eStrategy Development > Internet Marketing
You know what you want to say. We help you say it so it works for users and search engines...
In the past, search engines relied heavily on keywords embedded in the underlying HTML tags of a web page. Organizations focusing on search engine optimization would analyze and adjust their keywords often trying to gain a high page rank (PR) in search engine results pages (SERP). Some organizations tried using black hat search engine optimization (SEO) or spamdexing tactics, like putting keywords in white text on a white background, to try and boost their ranking.
Times have changed. Black hat techniques can get your domain name banned from Google search. Of the top three search engines worldwide, only Yahoo continues to use HTML keywords to help determine page rank. Search engines are constantly adjusting their approach to deliver results that users really want, not what marketers hope to promote, by focusing on the visible content of the page.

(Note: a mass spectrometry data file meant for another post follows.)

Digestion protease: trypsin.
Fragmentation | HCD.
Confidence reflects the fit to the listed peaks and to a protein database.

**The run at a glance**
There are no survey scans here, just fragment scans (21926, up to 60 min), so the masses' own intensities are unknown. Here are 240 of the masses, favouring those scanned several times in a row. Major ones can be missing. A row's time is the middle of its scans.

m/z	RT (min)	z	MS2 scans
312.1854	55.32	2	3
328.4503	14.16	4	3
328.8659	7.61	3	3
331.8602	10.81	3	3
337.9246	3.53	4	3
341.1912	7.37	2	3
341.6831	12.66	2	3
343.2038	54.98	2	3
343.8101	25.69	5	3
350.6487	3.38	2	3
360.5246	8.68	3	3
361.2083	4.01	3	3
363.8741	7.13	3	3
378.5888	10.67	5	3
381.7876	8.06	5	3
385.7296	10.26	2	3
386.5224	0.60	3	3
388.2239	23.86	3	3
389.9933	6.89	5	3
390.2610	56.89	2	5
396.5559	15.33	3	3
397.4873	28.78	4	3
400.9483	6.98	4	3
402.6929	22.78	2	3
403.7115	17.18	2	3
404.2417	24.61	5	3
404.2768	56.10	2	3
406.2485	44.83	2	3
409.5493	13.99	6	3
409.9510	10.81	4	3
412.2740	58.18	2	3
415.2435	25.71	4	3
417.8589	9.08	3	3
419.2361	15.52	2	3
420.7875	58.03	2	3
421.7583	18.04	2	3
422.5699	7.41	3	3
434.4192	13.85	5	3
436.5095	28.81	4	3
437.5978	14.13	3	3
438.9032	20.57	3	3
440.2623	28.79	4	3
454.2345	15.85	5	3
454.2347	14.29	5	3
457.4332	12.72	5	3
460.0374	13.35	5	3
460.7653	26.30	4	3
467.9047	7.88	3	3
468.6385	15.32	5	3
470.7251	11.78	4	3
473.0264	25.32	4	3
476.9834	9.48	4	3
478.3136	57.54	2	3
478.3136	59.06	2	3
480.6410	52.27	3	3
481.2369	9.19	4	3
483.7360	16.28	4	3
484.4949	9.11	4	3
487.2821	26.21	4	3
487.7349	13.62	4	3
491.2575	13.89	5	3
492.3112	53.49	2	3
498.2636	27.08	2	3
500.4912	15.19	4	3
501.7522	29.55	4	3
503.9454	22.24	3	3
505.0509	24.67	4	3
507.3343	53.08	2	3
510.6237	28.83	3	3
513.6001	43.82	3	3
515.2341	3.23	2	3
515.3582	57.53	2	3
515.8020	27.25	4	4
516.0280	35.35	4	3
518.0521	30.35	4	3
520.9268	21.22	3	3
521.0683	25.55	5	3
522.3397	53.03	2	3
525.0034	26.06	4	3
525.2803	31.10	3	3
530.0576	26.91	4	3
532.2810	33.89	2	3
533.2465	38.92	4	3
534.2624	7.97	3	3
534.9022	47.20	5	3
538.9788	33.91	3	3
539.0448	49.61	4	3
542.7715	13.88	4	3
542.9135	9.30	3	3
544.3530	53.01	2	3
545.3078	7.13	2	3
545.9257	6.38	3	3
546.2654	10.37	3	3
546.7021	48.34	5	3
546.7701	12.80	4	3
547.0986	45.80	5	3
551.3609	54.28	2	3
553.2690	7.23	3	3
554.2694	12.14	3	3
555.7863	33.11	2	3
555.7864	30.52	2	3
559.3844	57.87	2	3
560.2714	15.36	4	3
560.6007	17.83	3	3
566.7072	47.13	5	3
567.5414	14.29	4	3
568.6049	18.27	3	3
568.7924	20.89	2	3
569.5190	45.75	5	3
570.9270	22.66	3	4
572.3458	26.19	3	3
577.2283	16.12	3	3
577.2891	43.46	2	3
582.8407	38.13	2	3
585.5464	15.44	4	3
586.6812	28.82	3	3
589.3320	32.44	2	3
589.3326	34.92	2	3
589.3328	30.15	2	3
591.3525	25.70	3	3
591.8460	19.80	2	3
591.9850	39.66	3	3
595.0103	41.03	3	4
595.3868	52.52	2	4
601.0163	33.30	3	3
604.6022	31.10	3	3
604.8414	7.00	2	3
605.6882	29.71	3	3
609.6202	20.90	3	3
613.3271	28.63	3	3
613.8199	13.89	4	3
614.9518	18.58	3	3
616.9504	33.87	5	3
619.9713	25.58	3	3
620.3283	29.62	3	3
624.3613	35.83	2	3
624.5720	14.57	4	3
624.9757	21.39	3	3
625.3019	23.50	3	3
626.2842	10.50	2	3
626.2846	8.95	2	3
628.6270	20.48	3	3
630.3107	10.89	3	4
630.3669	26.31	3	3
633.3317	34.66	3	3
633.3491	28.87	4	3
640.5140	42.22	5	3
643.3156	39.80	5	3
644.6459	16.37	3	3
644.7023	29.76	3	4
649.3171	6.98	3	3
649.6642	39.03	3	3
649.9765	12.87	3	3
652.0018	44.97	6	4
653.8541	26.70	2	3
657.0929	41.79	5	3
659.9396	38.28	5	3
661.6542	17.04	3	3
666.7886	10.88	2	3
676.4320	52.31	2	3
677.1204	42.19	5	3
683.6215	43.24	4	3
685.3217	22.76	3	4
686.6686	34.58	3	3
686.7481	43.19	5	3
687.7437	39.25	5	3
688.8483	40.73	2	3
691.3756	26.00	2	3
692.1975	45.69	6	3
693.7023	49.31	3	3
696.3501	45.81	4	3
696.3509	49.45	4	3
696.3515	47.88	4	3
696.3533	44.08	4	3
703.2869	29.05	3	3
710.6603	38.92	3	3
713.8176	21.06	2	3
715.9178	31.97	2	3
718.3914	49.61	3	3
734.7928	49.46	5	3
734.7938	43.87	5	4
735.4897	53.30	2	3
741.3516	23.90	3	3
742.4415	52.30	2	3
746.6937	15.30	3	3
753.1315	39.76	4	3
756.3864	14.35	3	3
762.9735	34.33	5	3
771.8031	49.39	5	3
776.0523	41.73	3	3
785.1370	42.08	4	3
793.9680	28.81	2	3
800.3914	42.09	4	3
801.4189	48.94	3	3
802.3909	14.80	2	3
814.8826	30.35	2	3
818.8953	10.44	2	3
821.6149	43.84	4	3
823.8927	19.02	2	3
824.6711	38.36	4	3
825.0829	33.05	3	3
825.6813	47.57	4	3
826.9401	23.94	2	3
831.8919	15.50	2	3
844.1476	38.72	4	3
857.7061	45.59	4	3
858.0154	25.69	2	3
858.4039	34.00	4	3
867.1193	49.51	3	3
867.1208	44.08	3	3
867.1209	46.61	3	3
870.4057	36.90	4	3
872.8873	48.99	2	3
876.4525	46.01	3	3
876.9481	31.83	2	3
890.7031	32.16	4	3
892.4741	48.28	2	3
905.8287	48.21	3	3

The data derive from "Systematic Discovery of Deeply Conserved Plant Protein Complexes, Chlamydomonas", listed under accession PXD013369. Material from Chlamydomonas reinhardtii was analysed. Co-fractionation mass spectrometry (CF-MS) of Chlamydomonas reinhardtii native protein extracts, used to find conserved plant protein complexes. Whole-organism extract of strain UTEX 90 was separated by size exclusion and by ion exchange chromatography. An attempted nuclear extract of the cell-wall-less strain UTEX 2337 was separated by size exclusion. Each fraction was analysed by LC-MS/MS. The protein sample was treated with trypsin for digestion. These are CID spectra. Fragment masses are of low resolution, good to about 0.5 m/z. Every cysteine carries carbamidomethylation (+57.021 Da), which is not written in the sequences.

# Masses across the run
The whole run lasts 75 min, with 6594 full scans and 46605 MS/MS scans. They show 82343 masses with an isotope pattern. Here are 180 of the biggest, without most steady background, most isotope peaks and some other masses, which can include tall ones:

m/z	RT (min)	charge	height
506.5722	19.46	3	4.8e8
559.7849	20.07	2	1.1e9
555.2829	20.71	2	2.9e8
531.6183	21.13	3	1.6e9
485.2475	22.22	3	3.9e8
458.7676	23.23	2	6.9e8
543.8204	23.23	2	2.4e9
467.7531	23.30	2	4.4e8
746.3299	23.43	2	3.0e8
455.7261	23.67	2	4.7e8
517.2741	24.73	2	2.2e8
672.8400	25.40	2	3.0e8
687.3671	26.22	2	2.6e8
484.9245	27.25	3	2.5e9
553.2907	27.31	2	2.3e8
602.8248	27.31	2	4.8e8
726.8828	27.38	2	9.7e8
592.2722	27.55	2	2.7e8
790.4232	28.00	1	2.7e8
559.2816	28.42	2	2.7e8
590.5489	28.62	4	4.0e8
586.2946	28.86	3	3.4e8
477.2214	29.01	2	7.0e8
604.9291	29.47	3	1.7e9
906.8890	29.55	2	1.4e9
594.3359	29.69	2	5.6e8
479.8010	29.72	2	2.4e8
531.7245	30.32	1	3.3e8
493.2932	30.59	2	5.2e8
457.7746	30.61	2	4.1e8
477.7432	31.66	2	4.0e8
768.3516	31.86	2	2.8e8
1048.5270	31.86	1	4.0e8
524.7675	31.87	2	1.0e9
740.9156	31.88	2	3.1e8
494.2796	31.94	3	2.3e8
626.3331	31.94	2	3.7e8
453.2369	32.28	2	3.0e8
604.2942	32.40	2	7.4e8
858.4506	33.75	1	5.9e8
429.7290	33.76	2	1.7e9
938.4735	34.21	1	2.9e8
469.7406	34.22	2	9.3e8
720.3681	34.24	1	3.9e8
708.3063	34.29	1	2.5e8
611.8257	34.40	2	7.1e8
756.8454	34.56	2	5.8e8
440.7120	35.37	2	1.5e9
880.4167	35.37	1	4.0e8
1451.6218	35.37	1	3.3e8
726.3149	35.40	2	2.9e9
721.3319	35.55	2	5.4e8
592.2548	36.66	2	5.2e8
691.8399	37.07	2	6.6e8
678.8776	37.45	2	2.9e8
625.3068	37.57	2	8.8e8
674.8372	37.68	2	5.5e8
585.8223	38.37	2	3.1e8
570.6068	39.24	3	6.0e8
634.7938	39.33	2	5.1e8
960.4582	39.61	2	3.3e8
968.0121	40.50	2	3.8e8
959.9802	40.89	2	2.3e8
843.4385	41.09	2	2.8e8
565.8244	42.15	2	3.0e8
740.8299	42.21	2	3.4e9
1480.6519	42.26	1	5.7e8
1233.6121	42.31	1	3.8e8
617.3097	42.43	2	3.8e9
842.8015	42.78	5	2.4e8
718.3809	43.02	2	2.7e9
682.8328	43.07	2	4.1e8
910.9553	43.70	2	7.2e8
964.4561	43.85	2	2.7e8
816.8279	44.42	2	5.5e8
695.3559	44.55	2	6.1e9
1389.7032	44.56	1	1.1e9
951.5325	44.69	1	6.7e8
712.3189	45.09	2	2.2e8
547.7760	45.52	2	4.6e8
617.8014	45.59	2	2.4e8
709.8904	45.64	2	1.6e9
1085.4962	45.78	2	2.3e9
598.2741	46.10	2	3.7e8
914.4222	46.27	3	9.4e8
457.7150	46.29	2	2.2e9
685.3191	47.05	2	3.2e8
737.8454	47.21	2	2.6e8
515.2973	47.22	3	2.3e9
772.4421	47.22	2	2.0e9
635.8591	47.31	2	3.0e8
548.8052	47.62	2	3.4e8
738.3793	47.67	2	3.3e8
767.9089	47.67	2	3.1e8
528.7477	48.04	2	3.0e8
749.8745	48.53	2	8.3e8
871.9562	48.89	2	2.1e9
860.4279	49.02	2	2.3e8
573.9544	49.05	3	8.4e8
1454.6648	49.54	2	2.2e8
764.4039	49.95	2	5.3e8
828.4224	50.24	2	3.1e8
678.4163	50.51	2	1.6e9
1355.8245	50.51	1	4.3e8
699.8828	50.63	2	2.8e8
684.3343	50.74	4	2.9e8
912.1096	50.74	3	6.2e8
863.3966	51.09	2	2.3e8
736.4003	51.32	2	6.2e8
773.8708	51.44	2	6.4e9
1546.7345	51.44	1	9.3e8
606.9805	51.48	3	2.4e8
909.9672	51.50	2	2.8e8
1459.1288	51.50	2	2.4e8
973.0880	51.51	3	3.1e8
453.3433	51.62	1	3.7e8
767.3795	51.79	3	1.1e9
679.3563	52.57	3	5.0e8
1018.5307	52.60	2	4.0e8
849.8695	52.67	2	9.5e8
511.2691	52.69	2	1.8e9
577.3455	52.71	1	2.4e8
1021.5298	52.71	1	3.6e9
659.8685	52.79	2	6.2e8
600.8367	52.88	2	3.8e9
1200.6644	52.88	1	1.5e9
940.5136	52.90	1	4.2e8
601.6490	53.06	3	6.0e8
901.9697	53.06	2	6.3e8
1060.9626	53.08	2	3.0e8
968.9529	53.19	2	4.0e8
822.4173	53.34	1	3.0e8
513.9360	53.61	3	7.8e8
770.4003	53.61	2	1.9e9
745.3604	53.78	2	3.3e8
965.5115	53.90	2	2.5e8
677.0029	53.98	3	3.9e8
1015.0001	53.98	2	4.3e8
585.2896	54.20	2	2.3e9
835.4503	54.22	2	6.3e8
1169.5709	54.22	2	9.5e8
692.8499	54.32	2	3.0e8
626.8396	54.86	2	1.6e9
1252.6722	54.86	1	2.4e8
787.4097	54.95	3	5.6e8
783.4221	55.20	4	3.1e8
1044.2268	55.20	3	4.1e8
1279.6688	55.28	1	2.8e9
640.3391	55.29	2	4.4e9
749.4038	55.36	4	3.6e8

So, from an SEO perspective, content is king. It must be written to optimize your website for search engines (SEO). Careful placement and formatting of keywords, the length of the content, and the use of headings are just some considerations that must be made when writing for SEO.
The good news is, from a user’s perspective, it’s also true that content is king. Unlike a printed page, users don’t read Web pages word by word; instead they scan the page, picking out individual words and sentences.
Web users are more impatient than ever before. They are busy and want to find the information they set out for quickly. They want the facts without marketese or boastful claims found in much content presented on the Web. Your content must answer the users’ questions or they will quickly surf on.
Writing for the Web also improves the accessibility of your content. We believe it’s the right thing to do and it helps your website be in compliance with the W3C Accessibility Initiative (WAI) and Section 508(C) of the US Rehabilitation Act.
Your content contributors will leave our Writing Web Content workshop or coaching sessions with a concrete list of rules and guidelines to follow to make your message clear on your website. Topics we cover include:
- Optimum word count for a page
- How to boost the credibility of your message
- When lists are appropriate, what type, and how many items should be in a list
- How to order your content
- Correct use of titles and headings
- How to use (and not abuse) keywords
Workshops can be delivered at your location, at our office in Columbus, Ohio, or over the Web.